• Amazon Posts Strong Q1
    Beating analysts’ estimates, Amazon saw net sales during the first quarter increase by 23% to $35.7 billion. The tech giant credited retail and cloud-computing sales with the strong performance, Reuters reports. “More fees from Amazon’s Prime shopping club and media streaming services, along with growing advertising revenue, also boosted results.”
  • Tribune Media Ditching Tribune.com Debut
    Just weeks before its scheduled launch, Tribune Media has reportedly decided to ditch a new national news hub, Tribune.com. “In addition to pulling the plug on Tribune.com, Tribune Media also scrapped its plan to relaunch Television Without Pity, a popular TV commentary website,” Politico reports. As such, more than 18 Tribute employees are being cut, according to Politico.
  • Venture Capital Hits $16.5B In Q1
    During the first quarter of the year,1,800 companies raised $16.5 billion in venture capital, according to fresh findings from the National Venture Capital Association and PitchBook. “The absolute numbers sound big,” Inc. writes. “However, NVCA and PitchBook found that while the amount of capital invested in 2017’s first quarter was slightly higher than 2016’s fourth quarter, the number of companies swung to its lowest since Q4 2011.”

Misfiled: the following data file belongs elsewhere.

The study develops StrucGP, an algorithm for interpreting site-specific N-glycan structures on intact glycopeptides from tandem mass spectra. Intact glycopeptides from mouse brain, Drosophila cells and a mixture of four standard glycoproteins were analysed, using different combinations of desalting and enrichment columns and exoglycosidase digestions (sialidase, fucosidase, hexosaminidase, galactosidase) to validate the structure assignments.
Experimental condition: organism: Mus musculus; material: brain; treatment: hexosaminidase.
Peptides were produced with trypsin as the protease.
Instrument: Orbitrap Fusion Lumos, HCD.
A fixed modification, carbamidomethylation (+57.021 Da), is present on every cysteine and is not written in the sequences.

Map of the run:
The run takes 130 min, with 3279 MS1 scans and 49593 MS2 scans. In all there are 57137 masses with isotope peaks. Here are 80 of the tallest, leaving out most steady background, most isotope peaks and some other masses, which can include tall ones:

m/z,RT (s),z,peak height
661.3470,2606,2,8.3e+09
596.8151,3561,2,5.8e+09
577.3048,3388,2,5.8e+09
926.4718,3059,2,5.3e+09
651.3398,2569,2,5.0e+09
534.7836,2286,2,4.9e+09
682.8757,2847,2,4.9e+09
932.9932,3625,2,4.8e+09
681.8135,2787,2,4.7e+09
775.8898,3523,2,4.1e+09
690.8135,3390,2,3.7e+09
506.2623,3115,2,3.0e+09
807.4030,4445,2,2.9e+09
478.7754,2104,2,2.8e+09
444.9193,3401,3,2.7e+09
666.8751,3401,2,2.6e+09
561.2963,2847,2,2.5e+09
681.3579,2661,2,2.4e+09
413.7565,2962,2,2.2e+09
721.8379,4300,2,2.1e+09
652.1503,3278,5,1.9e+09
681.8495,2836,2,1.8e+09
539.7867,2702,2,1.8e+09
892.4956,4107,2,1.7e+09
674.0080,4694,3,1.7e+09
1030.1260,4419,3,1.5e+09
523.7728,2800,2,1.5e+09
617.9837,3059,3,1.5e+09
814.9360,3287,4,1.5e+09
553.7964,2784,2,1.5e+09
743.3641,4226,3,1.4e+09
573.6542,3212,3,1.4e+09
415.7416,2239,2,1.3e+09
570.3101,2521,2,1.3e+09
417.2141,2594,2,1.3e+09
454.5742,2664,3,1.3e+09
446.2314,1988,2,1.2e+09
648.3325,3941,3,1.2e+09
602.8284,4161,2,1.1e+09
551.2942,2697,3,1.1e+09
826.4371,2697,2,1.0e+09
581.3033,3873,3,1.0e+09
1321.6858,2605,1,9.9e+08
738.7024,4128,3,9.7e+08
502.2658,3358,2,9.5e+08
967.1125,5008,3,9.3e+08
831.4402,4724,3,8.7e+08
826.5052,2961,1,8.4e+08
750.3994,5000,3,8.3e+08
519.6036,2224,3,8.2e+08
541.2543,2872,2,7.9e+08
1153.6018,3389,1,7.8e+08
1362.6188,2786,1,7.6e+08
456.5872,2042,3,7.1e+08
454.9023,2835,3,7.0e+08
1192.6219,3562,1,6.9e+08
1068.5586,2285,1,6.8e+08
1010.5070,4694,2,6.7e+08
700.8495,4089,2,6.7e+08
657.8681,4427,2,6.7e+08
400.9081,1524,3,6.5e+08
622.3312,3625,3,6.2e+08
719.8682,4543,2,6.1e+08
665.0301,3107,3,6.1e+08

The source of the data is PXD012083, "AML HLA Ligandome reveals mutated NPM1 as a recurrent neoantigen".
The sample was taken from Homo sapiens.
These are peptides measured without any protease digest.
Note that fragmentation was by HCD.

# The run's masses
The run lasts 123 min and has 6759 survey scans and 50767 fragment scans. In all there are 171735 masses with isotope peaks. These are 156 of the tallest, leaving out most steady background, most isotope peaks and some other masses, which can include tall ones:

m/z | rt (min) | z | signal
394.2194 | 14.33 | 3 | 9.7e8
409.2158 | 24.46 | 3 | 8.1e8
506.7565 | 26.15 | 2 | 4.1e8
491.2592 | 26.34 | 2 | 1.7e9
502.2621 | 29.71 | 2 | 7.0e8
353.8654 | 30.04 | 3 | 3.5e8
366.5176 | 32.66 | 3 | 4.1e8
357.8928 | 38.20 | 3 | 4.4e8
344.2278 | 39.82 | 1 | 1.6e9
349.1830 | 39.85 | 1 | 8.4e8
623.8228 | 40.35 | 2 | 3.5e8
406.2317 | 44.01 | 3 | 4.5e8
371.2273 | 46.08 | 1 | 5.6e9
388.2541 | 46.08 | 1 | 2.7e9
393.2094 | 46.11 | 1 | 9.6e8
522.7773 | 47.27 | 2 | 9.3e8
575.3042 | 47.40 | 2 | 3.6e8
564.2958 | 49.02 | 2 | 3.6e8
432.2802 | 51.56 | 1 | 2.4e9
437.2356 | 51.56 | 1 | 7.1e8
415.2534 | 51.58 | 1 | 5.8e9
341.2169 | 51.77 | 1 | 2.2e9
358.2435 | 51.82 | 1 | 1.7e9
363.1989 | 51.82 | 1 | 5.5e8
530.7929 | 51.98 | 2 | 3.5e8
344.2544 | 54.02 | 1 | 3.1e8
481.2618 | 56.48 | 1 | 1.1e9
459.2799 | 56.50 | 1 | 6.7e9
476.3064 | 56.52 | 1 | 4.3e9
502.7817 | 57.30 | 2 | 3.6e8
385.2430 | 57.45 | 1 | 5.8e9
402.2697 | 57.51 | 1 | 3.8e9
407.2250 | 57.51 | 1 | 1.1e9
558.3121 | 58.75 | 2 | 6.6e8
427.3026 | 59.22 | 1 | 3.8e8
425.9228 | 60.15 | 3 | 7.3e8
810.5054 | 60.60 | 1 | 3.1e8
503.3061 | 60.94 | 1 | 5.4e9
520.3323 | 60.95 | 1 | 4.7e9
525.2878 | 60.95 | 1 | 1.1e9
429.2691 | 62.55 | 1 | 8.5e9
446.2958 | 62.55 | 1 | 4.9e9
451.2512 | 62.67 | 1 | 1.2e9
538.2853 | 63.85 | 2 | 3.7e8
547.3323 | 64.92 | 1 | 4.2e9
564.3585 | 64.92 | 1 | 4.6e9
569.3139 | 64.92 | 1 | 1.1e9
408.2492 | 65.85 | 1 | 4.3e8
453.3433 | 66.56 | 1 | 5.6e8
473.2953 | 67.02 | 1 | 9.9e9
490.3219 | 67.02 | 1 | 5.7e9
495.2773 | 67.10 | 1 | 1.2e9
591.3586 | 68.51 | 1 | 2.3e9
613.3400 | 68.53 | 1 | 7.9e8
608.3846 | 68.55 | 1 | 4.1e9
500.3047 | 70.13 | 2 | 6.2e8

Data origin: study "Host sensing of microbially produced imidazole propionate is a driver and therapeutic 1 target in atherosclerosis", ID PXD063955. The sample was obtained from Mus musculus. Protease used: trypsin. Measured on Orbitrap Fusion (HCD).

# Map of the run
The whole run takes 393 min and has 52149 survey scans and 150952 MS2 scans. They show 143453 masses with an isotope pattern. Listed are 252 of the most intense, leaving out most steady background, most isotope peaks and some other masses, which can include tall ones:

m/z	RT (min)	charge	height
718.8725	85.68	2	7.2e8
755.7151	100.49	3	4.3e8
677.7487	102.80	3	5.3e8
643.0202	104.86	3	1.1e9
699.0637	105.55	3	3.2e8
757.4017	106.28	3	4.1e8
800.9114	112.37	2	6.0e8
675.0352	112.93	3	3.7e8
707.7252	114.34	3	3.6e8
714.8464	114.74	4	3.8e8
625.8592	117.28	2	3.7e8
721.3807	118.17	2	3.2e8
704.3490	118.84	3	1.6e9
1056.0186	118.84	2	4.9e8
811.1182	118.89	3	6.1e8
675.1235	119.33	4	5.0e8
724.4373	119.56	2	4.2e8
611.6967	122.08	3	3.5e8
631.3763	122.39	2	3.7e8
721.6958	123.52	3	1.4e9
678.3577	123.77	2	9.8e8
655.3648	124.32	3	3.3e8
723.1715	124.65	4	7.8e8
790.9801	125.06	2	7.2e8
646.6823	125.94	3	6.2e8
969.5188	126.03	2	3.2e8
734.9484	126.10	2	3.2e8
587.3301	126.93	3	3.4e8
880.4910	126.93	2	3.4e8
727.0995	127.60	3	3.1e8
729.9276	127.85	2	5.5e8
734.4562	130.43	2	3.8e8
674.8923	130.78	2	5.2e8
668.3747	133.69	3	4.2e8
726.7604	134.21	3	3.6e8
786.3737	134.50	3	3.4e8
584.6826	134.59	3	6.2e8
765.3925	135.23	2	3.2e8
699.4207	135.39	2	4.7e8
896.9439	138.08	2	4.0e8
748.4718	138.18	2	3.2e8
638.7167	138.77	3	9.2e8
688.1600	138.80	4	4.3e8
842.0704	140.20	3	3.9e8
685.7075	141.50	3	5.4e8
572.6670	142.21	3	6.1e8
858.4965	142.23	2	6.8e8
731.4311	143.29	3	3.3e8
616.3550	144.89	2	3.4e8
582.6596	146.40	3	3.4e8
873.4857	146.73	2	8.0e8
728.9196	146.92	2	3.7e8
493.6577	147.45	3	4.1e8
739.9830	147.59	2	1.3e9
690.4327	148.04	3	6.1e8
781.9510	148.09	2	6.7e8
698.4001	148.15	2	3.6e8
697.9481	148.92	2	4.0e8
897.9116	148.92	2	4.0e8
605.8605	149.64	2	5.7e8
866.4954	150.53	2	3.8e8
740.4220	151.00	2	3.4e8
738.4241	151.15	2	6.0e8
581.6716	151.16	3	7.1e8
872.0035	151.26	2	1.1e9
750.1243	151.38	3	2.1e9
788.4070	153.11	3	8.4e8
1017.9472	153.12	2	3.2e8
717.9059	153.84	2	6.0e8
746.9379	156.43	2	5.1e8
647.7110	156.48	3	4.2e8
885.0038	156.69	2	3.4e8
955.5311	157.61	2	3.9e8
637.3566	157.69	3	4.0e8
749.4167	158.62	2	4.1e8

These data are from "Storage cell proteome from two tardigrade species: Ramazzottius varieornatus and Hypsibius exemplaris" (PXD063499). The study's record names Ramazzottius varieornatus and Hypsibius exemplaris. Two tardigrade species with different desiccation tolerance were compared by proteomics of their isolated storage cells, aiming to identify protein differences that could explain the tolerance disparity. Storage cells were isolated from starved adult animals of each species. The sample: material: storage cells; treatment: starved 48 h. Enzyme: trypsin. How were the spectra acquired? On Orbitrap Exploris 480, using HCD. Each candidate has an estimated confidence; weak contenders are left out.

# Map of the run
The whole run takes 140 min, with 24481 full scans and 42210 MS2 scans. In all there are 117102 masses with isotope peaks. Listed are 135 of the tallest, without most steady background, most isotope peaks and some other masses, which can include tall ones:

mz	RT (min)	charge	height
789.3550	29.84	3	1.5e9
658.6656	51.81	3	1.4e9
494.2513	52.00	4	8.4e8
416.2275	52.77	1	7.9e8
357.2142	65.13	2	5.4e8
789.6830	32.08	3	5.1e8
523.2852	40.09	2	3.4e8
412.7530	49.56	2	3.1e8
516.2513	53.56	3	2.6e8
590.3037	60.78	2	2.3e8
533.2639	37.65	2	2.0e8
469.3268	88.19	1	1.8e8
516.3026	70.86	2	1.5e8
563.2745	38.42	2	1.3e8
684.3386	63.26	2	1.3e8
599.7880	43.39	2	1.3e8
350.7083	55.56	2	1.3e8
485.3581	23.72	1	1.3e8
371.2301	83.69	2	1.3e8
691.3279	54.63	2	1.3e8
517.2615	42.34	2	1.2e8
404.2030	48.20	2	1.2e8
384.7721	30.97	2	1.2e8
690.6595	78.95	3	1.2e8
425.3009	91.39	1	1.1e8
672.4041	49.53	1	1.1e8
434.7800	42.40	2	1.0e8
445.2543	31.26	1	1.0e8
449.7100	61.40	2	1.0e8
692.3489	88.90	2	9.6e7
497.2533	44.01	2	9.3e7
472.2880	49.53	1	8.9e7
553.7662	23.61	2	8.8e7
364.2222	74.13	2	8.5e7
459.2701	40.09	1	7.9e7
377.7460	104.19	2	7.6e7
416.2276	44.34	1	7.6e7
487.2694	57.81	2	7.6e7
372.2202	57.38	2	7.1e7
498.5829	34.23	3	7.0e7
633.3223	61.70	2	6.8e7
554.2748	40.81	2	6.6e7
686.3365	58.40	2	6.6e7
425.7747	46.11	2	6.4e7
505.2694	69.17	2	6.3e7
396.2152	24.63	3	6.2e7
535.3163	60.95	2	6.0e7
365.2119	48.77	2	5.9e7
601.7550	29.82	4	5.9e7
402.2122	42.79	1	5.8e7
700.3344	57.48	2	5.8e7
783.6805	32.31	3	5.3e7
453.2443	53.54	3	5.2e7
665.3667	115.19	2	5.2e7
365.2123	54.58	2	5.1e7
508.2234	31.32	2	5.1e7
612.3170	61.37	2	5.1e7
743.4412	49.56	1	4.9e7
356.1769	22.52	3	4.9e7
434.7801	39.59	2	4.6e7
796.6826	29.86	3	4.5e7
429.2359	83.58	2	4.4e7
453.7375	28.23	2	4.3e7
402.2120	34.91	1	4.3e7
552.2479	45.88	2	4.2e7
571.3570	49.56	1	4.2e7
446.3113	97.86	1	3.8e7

• Women Still Scarce At VC Firms
    At venture capital firms in the United States, just a fraction (7%) of “decision-makers” are women, according to fresh analysis from Axios. Worse yet, “Women effectively control just 4.7% of all venture dollars raised in the past five years by U.S.-based firms,” Axios reports. For its findings, the publication said it identified 1,019 decision-makers at 227 U.S. venture capital firms, 72 of whom were women.
  • Tech Giants Support 'News Literacy'
    Facebook and Mozilla are contributing to a $14 million initiative to boost news literacy. As Poynter reports: “The News Integrity Initiative, which will be administered by the CUNY Graduate School of Journalism, will unite an initial group of 19 organizations and individuals around the world to make journalism more informative and help news consumers understand it better.”
  • New H-1B Visa Guidelines Target Programmers
    Using the H-1B visa process, companies should now find it harder to bring foreign tech workers to the United States, according to new guidelines issued by The U.S. Citizenship and Immigration Services department. “The new guidelines … require additional information for computer programmers applying for the work visa to prove the jobs are complicated and require more advanced knowledge and experience,” Bloomberg reports. “The new policy is effective immediately.”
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